Ong Teng Cheong
Comments on article: InfopediaTalk
Ong Teng Cheong (b. 22 January 1936, Singapore - d. 8 February 2002, Singapore) was the first elected President and the fifth to serve as President of Singapore. He was sworn in on 1 September 1993. An architect by training, he was a Member of Parliament (MP), served as Minister of Communications and Labour, and held the post of Secretary-General of the National Trades Union Congress (NTUC). In 1990, he was appointed Deputy Prime Minister. He stepped down as the President of Singapore on 31 August 1999, several weeks after his wife's sudden demise from colon cancer.
Chinese High School.
1961 : Bachelor of Architecture, University of Adelaide, Australia.
1967 : Master of Civic Design, University of Liverpool, United Kingdom.
1962 - 1964 : Worked as an architect in Australia.
1964 - 1965 : Worked as an architect in Singapore.
1967 - 1971 : Joined the Planning Department, Ministry of National Development and worked as a town planner. Soon seconded to the United Nations Development Programme (Special Fund) Assistance in Urban Renewal & Development Project. There, he assisted in formulating the long-range concept plan of Singapore's physical development.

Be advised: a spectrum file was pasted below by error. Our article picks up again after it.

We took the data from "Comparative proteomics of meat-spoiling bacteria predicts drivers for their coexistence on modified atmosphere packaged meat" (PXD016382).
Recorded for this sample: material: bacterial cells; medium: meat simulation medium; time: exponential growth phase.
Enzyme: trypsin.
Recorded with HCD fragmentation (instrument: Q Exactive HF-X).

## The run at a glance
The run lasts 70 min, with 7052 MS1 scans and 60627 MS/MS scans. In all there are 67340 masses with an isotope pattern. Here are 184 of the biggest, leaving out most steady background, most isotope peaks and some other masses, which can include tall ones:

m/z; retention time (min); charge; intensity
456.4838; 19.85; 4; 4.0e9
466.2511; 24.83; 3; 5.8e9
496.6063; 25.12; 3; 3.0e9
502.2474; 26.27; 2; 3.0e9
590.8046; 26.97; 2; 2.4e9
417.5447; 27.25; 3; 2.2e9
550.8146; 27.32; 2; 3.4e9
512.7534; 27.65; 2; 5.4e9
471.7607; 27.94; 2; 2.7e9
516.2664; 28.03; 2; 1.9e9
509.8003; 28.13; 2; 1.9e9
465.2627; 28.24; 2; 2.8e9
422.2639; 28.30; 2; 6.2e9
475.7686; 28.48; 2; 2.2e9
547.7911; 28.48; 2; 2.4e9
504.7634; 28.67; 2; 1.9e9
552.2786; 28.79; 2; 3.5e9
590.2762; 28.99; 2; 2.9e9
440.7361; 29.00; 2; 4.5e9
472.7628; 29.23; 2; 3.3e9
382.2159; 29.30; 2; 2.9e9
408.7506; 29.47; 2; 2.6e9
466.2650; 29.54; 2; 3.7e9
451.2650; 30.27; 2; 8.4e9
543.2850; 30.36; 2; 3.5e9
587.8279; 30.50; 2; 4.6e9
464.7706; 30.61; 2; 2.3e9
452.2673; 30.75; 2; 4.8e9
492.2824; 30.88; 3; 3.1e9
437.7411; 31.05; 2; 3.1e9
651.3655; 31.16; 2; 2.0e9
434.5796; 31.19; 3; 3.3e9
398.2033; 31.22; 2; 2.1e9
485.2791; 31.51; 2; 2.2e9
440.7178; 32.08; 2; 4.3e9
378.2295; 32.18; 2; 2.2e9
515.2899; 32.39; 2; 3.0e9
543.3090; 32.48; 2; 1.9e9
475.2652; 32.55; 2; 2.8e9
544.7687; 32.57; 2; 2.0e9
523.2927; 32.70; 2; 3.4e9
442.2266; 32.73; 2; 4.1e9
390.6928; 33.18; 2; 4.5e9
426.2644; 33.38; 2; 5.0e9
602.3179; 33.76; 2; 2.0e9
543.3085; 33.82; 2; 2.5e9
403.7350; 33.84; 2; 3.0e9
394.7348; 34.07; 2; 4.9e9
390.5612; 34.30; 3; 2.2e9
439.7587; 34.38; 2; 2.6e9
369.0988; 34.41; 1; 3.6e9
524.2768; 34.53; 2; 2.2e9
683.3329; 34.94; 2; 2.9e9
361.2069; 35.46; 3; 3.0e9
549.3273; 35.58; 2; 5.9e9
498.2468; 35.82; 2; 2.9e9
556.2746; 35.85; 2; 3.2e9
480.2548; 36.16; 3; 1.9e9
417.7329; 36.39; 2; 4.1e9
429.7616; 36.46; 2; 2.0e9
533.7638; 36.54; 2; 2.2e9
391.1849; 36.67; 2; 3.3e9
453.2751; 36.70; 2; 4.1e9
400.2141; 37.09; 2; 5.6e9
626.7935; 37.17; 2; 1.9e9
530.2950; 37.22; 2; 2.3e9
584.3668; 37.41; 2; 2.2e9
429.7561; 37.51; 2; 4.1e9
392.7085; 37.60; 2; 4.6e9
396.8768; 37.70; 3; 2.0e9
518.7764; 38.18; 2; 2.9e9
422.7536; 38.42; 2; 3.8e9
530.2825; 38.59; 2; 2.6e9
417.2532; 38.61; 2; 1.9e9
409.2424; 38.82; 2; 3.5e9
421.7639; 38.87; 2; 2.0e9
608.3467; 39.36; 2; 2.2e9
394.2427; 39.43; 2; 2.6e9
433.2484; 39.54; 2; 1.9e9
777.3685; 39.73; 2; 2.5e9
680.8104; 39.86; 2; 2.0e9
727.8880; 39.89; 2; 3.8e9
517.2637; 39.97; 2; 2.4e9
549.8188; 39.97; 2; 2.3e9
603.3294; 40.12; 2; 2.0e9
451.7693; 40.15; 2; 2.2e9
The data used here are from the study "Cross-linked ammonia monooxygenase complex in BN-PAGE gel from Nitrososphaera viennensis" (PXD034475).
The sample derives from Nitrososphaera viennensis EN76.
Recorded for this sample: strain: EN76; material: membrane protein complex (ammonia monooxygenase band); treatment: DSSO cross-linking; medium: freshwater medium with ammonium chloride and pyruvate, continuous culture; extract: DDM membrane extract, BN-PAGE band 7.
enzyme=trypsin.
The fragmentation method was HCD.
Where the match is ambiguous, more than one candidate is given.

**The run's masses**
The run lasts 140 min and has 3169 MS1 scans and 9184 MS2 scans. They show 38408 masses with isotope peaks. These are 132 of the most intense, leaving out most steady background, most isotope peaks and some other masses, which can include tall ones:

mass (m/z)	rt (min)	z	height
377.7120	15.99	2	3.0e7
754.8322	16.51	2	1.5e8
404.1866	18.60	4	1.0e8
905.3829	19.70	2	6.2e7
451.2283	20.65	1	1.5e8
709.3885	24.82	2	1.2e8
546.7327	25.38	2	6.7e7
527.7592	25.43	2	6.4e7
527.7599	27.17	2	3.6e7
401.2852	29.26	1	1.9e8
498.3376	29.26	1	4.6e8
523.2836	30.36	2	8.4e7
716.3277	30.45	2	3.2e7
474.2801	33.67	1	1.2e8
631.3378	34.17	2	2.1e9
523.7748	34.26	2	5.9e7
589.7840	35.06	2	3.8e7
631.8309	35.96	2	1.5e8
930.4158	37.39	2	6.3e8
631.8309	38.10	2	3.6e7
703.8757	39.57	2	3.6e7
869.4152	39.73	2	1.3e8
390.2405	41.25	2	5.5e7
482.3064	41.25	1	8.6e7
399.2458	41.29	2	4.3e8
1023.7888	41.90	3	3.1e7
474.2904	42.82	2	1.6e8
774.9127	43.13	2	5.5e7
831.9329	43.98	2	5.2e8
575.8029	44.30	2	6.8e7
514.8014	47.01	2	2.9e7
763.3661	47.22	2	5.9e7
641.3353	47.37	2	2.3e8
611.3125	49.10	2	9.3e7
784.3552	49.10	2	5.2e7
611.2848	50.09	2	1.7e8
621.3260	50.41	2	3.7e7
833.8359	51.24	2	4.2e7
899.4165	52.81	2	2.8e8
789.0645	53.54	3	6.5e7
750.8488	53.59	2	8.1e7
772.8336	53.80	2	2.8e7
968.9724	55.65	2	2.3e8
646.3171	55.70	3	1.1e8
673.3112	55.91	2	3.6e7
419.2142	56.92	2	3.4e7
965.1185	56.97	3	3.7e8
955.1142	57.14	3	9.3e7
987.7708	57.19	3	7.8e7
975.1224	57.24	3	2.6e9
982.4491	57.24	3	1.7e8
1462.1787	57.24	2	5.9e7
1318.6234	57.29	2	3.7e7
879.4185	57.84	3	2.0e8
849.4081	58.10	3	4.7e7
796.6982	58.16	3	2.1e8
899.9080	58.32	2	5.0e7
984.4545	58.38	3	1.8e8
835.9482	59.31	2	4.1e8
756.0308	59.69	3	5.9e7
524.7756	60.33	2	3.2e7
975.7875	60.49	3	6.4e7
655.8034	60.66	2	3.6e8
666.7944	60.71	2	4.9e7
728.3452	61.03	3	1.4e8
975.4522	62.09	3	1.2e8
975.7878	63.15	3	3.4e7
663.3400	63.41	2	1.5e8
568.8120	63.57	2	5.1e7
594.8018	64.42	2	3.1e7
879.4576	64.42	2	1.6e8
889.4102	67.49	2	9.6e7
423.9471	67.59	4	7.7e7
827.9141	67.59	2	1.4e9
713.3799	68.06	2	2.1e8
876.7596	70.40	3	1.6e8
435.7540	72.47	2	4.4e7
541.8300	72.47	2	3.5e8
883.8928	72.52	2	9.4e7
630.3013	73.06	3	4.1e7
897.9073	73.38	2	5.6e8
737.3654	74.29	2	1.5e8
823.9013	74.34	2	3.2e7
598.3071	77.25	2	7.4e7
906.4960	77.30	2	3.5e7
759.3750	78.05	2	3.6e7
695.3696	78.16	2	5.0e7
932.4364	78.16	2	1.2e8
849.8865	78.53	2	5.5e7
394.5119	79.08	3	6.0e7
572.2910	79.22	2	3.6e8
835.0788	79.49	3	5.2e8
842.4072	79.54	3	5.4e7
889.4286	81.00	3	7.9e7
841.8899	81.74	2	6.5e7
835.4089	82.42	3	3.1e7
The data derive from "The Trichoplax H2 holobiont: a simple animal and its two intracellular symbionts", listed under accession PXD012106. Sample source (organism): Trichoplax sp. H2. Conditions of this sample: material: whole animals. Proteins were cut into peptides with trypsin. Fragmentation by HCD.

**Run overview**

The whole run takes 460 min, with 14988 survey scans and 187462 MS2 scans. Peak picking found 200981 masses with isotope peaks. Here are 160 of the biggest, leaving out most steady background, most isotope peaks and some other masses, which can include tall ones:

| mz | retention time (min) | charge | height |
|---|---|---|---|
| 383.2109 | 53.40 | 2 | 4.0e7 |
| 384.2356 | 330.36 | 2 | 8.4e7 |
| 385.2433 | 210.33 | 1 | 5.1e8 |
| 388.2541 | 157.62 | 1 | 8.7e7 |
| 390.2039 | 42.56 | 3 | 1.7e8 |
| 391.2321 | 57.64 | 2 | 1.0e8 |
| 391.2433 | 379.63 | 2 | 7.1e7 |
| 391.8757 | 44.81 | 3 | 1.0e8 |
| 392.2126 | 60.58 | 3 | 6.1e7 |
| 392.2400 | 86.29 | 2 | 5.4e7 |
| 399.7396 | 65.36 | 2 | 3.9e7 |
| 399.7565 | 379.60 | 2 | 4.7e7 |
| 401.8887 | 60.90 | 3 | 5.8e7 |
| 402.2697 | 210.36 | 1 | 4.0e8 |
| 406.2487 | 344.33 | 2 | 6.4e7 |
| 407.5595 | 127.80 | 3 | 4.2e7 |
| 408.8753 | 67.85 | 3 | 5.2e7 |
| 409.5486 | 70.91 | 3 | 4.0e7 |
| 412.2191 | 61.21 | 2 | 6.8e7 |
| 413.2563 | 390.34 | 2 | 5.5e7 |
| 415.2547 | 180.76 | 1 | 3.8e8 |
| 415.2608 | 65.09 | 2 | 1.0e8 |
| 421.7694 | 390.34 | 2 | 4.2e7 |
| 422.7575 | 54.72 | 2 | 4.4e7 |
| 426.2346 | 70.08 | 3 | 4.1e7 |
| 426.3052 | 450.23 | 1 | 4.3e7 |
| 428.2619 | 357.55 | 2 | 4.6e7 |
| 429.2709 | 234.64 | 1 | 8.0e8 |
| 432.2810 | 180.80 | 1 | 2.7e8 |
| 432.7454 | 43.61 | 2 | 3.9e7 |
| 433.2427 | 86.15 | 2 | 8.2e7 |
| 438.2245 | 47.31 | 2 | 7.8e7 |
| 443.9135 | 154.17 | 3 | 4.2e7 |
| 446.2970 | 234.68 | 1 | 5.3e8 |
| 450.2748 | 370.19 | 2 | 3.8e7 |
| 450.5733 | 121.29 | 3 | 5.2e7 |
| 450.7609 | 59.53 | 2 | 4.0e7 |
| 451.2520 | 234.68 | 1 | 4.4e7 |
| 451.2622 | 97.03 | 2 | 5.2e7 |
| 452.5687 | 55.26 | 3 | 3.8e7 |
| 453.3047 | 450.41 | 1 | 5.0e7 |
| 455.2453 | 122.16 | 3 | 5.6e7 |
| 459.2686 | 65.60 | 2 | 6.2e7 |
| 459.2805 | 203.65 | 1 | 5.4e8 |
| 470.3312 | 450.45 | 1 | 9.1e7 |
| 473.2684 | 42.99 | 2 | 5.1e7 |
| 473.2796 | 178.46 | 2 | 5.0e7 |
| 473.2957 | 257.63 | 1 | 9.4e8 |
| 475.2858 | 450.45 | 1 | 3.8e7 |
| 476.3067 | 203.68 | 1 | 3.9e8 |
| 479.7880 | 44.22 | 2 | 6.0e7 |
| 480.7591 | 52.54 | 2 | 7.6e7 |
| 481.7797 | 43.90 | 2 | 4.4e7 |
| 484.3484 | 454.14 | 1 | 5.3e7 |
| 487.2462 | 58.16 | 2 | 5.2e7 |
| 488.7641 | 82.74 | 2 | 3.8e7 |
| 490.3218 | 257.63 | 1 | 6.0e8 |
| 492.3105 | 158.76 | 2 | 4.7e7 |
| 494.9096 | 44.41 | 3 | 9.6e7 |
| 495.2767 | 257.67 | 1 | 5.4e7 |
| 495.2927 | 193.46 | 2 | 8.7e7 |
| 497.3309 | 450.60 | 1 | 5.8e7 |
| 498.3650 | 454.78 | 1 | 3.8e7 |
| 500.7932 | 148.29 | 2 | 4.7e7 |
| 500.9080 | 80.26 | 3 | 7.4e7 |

1971 : Set up Ong & Ong Architects with his wife as principal partner.
1971 - 1975 : Practised as architect and town planner in his company.
Ong made his debut in politics in 1972. He was then elected as MP for Kim Keat constituency which marked the beginning of his 21 years in Parliament. Between 1975 and 1985, Ong held the Labour, Communications and Culture portfolios. He also served as Chairman of the People's Action Party (PAP) from 1981 to 1993 and was Secretary-General of NTUC from 1983 to 1993. Between 1985 and 1993, Ong was appointed Deputy Prime Minister. He resigned as MP in 1993 to become Singapore's fifth President on 1 September 1993.